In Ghana, Turpin et al; (2007) reported a prevalence of 7.3% at Komfo Anokye Teaching Hospital. The predominant organism were Escherichia coli and Staphylococcus aureus. Akerele et al; (2001) also reported 8.6.6% in Benin City. A prevalence rate of 7% in pregnant women has been reported in Ethiopia (Gebre-Selsassic 1998). In Canada the prevalence rate varies from 4-7%. The prevalence is higher among individual in lower socioeconomic classes and those with a past history of asymptomatic urinary tract infection (Nicolle, 1994).
In Nigeria, Olusanya et al: (1993) reported prevalence rate of 23.9% in Sagamu. Also in research paper published by (Onyeagba et al; 2007) on asymptomatic bacteriuria among pregnant women attending antenatal in Abakaliki Ebonyi State, out of the 150 subjects screened 78.7% (118) had asymptomatic bacteriuria while 21.3%(32) had none. Thirty (30% )of the subjects had one type of bacteria. The frequency of isolation of bacteria. The frequency of isolation of organism was Staphylococcus aureus (27.1%). Escherichia coli (25.2%), klebsiella (23.7%), Proteus (10.2%), Streptococcus (8,.5%) and Pseudomonas aeruginosa (5.1%) pregnant woman in their third trimester had the higher prevalence of asymptomatic bacteriuria (36.4%, the age group 31-35 years had the highest prevalence with respect to age while farmers had the highest (90%) with respect to occupation.
More so, the incidence of asymptomatic bacteriuria in pregnant women attending antenatal clinic in Usmanu Danfodiyo University Teaching hospital Sokoto state revealed that (8.0%) was significant, mainly caused by Escherichia coli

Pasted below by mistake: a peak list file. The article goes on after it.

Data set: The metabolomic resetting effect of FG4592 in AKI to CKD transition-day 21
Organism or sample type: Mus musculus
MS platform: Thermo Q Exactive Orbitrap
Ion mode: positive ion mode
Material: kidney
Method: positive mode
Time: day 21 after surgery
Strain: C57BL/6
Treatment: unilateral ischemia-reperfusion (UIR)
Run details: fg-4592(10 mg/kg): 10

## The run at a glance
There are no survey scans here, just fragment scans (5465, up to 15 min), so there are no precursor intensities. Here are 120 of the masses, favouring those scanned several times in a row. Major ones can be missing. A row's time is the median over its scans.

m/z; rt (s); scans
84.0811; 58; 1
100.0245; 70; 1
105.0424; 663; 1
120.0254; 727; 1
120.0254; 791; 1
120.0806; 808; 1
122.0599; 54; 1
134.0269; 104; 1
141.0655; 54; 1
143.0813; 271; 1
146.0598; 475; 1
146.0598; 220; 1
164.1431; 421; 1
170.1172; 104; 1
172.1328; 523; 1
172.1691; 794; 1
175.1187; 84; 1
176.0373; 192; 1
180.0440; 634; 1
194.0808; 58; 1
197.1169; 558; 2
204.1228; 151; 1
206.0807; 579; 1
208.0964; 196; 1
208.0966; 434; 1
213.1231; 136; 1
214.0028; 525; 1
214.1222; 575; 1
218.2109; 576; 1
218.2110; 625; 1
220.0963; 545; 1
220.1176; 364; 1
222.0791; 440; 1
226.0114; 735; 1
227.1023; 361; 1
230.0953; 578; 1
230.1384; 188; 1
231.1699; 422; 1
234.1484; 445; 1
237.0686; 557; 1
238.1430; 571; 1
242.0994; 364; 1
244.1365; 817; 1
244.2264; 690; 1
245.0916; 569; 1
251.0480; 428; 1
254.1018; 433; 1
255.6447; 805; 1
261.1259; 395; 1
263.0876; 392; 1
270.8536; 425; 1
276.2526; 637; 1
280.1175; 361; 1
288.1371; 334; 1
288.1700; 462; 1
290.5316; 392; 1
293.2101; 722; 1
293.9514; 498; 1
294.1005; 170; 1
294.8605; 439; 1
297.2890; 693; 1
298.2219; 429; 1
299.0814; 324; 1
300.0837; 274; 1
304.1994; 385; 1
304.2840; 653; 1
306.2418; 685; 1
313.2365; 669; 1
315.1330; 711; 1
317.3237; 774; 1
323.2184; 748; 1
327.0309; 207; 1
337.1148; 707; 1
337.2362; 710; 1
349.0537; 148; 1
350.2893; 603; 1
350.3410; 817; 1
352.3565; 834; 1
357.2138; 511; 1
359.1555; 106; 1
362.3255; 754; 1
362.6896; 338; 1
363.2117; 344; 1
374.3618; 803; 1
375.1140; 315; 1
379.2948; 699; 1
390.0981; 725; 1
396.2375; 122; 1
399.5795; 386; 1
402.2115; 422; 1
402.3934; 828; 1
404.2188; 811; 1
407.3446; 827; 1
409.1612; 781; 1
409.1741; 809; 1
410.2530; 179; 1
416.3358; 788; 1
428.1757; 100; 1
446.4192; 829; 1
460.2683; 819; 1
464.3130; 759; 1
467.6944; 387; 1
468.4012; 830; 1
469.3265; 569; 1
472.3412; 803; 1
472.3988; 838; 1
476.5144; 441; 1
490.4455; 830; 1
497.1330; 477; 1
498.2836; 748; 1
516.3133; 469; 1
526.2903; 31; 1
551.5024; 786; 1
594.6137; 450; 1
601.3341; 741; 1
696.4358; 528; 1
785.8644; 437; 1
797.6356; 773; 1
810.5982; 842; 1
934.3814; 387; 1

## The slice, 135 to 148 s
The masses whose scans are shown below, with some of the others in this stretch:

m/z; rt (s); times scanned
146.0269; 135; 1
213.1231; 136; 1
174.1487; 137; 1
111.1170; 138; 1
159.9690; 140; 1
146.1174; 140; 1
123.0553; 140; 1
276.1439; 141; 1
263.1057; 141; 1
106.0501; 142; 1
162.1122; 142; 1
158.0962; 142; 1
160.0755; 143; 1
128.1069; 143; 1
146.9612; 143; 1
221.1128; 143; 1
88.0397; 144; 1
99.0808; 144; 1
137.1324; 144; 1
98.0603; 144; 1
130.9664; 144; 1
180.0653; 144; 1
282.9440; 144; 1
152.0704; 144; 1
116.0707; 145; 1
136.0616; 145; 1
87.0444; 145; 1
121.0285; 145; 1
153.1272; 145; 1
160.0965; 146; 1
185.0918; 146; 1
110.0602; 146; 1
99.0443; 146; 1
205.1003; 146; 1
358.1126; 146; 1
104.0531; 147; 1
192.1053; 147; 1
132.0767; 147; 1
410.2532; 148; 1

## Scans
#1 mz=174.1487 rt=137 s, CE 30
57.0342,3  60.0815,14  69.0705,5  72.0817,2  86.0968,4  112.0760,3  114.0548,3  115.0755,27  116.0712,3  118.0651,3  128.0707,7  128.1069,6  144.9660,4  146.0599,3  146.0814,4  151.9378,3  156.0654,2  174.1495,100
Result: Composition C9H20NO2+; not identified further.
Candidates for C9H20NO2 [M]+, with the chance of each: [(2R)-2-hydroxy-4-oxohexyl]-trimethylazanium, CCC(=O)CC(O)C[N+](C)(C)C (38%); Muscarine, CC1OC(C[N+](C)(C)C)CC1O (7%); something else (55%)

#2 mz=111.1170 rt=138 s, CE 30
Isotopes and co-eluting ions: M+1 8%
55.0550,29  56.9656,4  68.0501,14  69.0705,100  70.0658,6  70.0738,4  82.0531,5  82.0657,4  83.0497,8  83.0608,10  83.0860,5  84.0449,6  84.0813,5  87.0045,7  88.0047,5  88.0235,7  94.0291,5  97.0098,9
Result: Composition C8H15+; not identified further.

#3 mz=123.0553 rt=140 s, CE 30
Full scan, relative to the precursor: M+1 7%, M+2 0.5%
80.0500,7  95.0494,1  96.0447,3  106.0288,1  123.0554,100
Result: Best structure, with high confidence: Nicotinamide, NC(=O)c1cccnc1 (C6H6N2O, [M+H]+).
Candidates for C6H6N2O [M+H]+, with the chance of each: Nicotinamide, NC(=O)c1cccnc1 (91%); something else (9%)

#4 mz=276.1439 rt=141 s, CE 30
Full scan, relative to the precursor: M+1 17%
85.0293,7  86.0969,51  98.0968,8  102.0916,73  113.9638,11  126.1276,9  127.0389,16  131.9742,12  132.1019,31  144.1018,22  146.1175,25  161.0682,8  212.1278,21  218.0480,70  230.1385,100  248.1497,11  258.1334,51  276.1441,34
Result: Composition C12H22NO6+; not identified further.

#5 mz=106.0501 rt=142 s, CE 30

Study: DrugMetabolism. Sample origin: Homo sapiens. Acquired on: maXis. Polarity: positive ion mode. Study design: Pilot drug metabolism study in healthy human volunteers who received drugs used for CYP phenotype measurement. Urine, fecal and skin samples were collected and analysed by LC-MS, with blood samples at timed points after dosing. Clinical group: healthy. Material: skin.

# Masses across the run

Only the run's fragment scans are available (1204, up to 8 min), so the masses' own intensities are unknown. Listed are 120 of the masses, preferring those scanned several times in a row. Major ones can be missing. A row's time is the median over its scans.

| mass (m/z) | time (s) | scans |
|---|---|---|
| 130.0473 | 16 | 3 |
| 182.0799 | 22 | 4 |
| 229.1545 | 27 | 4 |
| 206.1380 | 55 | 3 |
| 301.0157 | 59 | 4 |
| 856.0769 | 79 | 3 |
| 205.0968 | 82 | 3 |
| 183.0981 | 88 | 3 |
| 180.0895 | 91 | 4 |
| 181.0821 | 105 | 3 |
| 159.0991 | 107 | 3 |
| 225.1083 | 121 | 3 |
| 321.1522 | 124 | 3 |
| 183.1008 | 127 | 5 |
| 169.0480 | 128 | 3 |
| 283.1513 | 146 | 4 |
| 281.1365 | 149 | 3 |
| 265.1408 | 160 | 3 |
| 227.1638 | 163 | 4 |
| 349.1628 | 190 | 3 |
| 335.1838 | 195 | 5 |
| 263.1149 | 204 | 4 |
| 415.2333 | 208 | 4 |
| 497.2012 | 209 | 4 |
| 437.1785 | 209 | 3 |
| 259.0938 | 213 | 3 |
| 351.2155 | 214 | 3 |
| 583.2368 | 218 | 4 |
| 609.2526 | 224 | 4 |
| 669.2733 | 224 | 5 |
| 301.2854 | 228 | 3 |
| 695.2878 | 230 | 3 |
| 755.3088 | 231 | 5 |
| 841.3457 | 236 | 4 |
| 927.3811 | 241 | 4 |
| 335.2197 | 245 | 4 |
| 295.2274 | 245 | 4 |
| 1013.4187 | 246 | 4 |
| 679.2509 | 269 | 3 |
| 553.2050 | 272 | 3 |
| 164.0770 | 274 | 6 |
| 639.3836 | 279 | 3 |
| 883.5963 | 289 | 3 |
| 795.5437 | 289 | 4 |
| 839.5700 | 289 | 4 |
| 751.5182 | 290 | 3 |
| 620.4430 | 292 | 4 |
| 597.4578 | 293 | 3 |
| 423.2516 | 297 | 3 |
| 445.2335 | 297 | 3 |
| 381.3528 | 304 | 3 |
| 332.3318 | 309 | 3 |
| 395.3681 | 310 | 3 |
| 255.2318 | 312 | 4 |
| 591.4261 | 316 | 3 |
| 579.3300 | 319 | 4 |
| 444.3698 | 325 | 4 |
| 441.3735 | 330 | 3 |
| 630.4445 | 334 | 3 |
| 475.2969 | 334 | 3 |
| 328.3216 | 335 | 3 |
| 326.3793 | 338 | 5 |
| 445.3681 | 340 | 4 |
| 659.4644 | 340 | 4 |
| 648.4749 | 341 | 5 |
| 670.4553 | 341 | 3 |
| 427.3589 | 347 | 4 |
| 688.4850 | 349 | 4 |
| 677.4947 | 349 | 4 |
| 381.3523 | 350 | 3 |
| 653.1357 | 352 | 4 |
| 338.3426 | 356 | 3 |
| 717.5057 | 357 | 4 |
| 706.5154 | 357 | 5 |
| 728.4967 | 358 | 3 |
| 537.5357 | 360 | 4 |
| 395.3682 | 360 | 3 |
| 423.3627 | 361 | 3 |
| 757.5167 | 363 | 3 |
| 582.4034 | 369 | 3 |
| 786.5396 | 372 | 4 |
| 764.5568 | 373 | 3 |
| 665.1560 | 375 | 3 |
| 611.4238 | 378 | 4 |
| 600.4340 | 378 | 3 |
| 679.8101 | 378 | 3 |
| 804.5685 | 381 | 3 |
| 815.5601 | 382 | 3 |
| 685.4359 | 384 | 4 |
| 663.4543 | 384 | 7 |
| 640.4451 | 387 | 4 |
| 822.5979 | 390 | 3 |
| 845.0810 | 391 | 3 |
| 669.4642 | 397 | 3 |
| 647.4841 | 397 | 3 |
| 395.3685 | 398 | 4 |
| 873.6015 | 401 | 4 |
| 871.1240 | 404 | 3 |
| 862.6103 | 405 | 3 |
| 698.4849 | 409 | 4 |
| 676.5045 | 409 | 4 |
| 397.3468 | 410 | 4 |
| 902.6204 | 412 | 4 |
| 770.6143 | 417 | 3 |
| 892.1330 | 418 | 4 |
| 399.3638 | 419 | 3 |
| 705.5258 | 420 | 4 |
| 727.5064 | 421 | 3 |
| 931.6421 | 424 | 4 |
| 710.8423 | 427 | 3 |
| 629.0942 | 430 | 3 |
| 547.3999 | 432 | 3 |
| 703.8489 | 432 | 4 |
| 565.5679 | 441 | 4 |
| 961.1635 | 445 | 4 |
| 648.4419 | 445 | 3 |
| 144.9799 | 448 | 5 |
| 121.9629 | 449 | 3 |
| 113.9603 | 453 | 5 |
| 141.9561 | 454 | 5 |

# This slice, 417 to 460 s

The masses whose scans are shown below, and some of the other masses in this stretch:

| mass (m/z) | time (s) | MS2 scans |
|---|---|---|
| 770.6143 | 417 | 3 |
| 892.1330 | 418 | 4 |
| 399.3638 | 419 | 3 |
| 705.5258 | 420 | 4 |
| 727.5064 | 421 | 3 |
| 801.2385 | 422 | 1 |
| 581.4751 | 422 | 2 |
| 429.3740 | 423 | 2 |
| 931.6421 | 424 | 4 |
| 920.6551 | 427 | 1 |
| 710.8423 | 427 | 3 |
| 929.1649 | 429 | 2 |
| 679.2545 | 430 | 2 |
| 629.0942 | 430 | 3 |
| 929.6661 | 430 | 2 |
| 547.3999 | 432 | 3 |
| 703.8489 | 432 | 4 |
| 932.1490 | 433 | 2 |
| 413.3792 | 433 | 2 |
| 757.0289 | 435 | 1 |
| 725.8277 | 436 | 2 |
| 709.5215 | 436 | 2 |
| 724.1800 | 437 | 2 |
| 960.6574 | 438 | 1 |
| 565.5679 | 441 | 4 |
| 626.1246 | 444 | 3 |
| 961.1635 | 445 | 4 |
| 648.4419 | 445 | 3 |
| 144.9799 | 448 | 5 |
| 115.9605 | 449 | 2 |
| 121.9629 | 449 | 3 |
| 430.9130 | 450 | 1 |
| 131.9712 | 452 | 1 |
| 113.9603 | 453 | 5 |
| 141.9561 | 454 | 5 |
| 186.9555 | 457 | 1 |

The apparent reduction in immunity of pregnant women appears to encourage the growth of both commensal and non-commensal microorganism (Scott et al; 1990). Other factors to be considered include, age of the mother, gestational age, socio-economic factors ( occupation), parity, kidney transplant patients, pregnant mother, patients with cord injuries,. Patient with indwelling urethral catheters.
In healthy women, the prevalence of bacteriuria increase with age, from 1% in females 5-14 years of age to more than 20% in women at least 80 years of age living in the community (Nicolle, 2003).
Studies of women with diabetes show no difference between initially asymptomatic bacteriuria and non-bacteriuria women in the incidence of urinary tract infection mortality progression to diabetic complications at 18 months or 14 years (semet kowska et al; 1995, Geerlings et al; 2001)
Patients with chronic indwelling foley catheters are uniformly bacteriuric, but catheters are warranted only if the patients is symptomatic (warren et al; 1982).
The highest prevalence of asymptomatic bacteriuria was observed among women in their third trimester (33.1%) and least in first trimester (30.5%) (Onyeagba et al; 2007).